ZBP1 recognition of b-actin zipcode
induces RNA looping
Jeffrey A. Chao,1Yury Patskovsky,2Vivek Patel,1Matthew Levy,2Steven C. Almo,2
and Robert H. Singer1,3
1Department of Anatomy and Structural Biology, Albert Einstein College of Medicine, Bronx, New York 10461, USA;
2Department of Biochemistry, Albert Einstein College of Medicine, Bronx, New York 10461, USA
ZBP1 (zipcode-binding protein 1) was originally discovered as a trans-acting factor for the ‘‘zipcode’’ in the 39
untranslated region (UTR) of the b-actin mRNA that is important for its localization and translational regulation.
Subsequently, ZBP1 has been found to be a multifunctional regulator of RNA metabolism that controls aspects of
localization, stability, and translation for many mRNAs. To reveal how ZBP1 recognizes its RNA targets, we
biochemically characterized the interaction between ZBP1 and the b-actin zipcode. The third and fourth KH
(hnRNP K homology) domains of ZBP1 specifically recognize a bipartite RNA element located within the first 28
nucleotides of the zipcode. The spacing between the RNA sequences is consistent with the structure of IMP1
KH34, the human ortholog of ZBP1, that we solved by X-ray crystallography. The tandem KH domains are
arranged in an intramolecular anti-parallel pseudodimer conformation with the canonical RNA-binding surfaces at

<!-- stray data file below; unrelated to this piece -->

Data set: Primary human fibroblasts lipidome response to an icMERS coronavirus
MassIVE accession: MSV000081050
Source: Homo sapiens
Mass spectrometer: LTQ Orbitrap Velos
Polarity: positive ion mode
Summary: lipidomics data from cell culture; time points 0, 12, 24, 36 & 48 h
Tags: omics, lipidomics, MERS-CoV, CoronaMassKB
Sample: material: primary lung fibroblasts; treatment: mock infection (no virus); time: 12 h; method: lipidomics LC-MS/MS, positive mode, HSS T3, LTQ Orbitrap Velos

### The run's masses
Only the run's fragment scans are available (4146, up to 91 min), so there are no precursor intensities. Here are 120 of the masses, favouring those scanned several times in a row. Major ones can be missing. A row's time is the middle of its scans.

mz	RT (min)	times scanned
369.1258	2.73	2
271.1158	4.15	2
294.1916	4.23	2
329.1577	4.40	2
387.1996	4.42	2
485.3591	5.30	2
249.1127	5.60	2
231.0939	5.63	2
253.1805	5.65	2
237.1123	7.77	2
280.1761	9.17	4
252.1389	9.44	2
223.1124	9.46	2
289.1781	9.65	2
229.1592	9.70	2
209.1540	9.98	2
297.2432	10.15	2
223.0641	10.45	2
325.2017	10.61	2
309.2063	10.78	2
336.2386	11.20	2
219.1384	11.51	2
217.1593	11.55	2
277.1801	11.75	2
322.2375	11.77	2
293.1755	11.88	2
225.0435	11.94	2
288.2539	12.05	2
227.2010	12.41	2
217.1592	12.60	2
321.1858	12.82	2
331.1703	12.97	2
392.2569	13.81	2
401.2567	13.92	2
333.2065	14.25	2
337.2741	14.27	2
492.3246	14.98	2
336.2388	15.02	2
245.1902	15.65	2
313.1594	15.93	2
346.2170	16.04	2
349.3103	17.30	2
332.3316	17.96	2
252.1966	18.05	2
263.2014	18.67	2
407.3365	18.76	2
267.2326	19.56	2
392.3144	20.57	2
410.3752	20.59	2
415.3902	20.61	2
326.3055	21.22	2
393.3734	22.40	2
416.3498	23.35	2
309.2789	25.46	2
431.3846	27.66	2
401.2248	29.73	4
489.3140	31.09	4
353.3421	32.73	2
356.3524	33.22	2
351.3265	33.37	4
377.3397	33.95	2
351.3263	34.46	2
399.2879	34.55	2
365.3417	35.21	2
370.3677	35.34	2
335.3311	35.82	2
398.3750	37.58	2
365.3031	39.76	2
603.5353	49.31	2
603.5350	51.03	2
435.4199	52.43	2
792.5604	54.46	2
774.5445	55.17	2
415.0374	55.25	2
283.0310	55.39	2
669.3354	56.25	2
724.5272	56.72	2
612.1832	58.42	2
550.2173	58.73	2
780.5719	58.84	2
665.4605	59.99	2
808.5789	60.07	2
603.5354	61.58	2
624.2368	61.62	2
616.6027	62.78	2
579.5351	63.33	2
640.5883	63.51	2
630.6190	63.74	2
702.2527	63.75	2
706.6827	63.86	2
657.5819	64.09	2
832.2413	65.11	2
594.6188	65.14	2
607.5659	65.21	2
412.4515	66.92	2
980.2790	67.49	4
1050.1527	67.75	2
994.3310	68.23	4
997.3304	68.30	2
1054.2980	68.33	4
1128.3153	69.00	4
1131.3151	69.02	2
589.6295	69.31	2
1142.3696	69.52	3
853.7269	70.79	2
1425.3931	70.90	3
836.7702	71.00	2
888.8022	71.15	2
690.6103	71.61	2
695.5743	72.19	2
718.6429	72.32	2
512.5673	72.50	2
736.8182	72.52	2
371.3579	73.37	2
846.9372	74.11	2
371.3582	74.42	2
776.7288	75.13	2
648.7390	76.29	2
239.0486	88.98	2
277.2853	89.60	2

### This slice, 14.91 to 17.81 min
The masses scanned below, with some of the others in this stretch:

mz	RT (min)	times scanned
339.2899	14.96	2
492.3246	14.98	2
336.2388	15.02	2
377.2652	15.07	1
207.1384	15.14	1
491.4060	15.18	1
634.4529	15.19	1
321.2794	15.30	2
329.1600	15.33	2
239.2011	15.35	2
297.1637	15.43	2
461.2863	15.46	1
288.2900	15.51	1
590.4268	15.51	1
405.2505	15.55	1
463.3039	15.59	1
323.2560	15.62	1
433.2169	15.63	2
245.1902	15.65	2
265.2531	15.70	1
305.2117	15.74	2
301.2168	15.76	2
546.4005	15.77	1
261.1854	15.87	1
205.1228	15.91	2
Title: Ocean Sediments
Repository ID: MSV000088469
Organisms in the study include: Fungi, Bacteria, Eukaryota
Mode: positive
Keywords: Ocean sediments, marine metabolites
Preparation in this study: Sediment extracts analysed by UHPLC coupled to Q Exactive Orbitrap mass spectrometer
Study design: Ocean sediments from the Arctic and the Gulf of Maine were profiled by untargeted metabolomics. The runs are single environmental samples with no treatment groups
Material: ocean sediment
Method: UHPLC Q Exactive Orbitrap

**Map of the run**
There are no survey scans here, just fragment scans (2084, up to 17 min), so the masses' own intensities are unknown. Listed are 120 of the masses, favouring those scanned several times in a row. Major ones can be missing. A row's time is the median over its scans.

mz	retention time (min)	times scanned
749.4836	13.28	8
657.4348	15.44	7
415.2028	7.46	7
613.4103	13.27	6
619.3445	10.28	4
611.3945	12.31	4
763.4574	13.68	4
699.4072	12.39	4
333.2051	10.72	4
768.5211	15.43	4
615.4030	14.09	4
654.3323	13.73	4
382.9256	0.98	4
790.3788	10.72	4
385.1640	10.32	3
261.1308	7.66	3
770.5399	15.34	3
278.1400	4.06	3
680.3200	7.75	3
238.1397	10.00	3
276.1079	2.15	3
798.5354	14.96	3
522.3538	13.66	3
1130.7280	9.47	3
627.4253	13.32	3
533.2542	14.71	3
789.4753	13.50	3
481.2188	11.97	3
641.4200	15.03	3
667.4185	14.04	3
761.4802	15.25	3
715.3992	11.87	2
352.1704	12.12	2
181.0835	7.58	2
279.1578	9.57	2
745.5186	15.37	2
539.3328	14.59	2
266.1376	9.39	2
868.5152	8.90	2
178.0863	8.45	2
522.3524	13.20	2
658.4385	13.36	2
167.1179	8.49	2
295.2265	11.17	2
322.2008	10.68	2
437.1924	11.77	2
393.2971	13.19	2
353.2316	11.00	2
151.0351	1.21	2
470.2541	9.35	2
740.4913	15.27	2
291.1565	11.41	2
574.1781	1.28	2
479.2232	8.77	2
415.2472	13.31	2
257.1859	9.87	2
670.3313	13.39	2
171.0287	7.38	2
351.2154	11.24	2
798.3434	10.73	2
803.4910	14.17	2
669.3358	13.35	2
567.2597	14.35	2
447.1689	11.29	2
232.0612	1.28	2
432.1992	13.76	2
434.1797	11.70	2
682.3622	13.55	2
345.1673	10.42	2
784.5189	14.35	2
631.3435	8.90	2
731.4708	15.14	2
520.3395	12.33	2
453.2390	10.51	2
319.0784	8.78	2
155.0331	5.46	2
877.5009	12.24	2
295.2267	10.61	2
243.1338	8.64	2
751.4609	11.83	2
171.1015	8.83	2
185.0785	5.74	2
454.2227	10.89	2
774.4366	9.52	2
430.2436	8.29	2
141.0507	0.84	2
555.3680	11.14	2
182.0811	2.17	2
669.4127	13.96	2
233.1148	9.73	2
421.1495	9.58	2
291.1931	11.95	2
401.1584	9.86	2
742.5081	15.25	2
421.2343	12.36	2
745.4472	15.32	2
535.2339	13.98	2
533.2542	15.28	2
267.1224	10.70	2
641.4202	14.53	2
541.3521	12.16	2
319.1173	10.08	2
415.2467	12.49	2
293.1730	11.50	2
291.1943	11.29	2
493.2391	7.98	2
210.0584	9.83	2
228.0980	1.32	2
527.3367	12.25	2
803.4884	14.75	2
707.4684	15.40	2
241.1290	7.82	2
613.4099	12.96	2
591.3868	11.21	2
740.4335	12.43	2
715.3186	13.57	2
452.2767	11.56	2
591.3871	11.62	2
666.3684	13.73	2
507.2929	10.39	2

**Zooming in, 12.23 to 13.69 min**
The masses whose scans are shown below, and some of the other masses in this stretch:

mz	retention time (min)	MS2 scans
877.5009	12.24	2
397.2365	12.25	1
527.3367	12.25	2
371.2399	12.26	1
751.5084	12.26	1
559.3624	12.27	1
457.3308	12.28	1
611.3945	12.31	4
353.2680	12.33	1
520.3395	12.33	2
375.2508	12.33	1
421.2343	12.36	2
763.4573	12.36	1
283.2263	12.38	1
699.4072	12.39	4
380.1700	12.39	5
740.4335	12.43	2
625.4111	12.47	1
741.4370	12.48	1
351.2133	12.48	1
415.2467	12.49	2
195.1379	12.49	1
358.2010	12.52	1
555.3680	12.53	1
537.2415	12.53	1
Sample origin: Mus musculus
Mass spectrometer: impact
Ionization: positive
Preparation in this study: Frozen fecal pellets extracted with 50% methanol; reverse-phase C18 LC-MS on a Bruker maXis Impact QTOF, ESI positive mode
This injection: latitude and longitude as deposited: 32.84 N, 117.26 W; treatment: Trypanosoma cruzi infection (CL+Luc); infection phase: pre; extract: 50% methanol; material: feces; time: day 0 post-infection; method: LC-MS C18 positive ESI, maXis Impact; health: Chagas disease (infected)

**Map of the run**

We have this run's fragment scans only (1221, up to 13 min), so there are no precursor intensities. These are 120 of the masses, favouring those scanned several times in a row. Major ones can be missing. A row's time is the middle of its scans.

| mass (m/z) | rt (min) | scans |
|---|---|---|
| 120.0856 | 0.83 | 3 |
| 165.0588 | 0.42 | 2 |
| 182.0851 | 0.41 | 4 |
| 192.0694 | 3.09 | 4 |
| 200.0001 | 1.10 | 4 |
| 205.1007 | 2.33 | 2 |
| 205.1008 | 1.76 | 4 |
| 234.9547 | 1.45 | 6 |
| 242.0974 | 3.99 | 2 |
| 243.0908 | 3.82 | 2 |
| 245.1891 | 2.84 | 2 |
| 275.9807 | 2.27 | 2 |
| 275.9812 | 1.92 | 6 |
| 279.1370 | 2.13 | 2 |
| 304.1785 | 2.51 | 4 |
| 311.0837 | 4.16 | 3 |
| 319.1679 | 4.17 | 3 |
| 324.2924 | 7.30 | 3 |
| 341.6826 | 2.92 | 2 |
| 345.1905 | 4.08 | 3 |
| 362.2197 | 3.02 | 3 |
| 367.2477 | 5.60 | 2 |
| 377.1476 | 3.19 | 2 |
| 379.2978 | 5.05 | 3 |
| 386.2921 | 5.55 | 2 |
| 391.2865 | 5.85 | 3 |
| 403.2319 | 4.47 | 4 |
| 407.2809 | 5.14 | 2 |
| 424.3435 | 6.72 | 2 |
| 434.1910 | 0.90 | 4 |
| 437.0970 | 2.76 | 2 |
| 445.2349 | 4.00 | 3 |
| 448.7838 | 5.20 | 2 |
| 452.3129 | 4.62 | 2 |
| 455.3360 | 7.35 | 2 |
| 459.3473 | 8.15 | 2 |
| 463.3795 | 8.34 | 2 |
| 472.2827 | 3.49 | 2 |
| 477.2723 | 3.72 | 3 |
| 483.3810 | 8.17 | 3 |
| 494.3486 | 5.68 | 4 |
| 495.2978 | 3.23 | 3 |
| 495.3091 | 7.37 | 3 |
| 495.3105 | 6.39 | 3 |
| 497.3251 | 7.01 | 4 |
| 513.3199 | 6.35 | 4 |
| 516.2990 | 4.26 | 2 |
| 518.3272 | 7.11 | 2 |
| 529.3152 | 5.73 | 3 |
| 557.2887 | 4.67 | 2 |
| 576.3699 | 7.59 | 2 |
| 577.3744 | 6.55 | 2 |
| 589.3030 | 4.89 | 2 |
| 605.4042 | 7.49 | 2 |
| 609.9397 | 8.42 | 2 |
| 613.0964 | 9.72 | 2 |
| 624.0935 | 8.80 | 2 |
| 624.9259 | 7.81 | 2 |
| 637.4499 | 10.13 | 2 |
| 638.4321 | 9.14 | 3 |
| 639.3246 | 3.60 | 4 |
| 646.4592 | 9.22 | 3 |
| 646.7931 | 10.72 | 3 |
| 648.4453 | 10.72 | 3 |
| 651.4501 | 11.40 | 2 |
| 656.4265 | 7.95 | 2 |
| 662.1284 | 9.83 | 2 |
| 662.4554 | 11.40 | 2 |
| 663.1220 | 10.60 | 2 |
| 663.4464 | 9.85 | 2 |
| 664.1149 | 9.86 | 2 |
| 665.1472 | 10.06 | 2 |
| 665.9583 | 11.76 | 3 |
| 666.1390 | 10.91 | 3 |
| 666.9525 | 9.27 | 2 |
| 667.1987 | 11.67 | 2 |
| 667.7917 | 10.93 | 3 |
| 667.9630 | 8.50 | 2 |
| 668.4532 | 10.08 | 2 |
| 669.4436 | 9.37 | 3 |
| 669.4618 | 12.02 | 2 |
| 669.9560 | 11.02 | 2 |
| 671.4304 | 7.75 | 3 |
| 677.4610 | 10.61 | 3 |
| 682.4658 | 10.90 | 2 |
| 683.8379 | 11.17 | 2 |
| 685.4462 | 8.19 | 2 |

opposite ends of the molecule. This orientation of the KH domains requires that the RNA backbone must undergo
an ~180° change in direction in order for both KH domains to contact the RNA simultaneously. The RNA looping
induced by ZBP1 binding provides a mechanism for specific recognition and may facilitate the assembly of post-
transcriptional regulatory complexes by remodeling the bound transcript.
[Keywords: ZBP1; RNA-binding protein; KH domain; RNA localization]
Supplemental material is available at http://www.genesdev.org.
Received September 10, 2009; revised version accepted November 23, 2009.
Localization of messenger RNA (mRNA) into distinct
subcellular compartments allows for the spatial regula-
tion of gene expression that is required for the establish-
ment and maintenance of cell polarity (for review, see
Martin and Ephrussi 2009). A global study using Dro-
sophila embryos found that >71% of all the mRNAs
characterized (3370 genes) were localized and, further-
more, these mRNA could be grouped into 35 unique
localization patterns (Lecuyer et al. 2007). A second
genome-wide study that isolated mRNAs from fibroblast
cell protrusions identified >50 mRNAs that were specif-
ically localized to pseudopodia (Mili et al. 2008). These
recent studies underscore the fundamental role of mRNA
localization in diverse cellular and developmental pro-
cesses and, while technological advances have increased
the number of mRNAs that been shown to localize, the
underlying mechanisms that give rise to these asymmet-
ric distributions have remained elusive.
The localization of b-actin mRNA to the leading edge
of chicken embryo fibroblasts was one of the earliest
transcripts identified to be subcellularly localized and has
served as a model system for understanding the process
(Lawrence and Singer 1986). Asymmetric sorting of the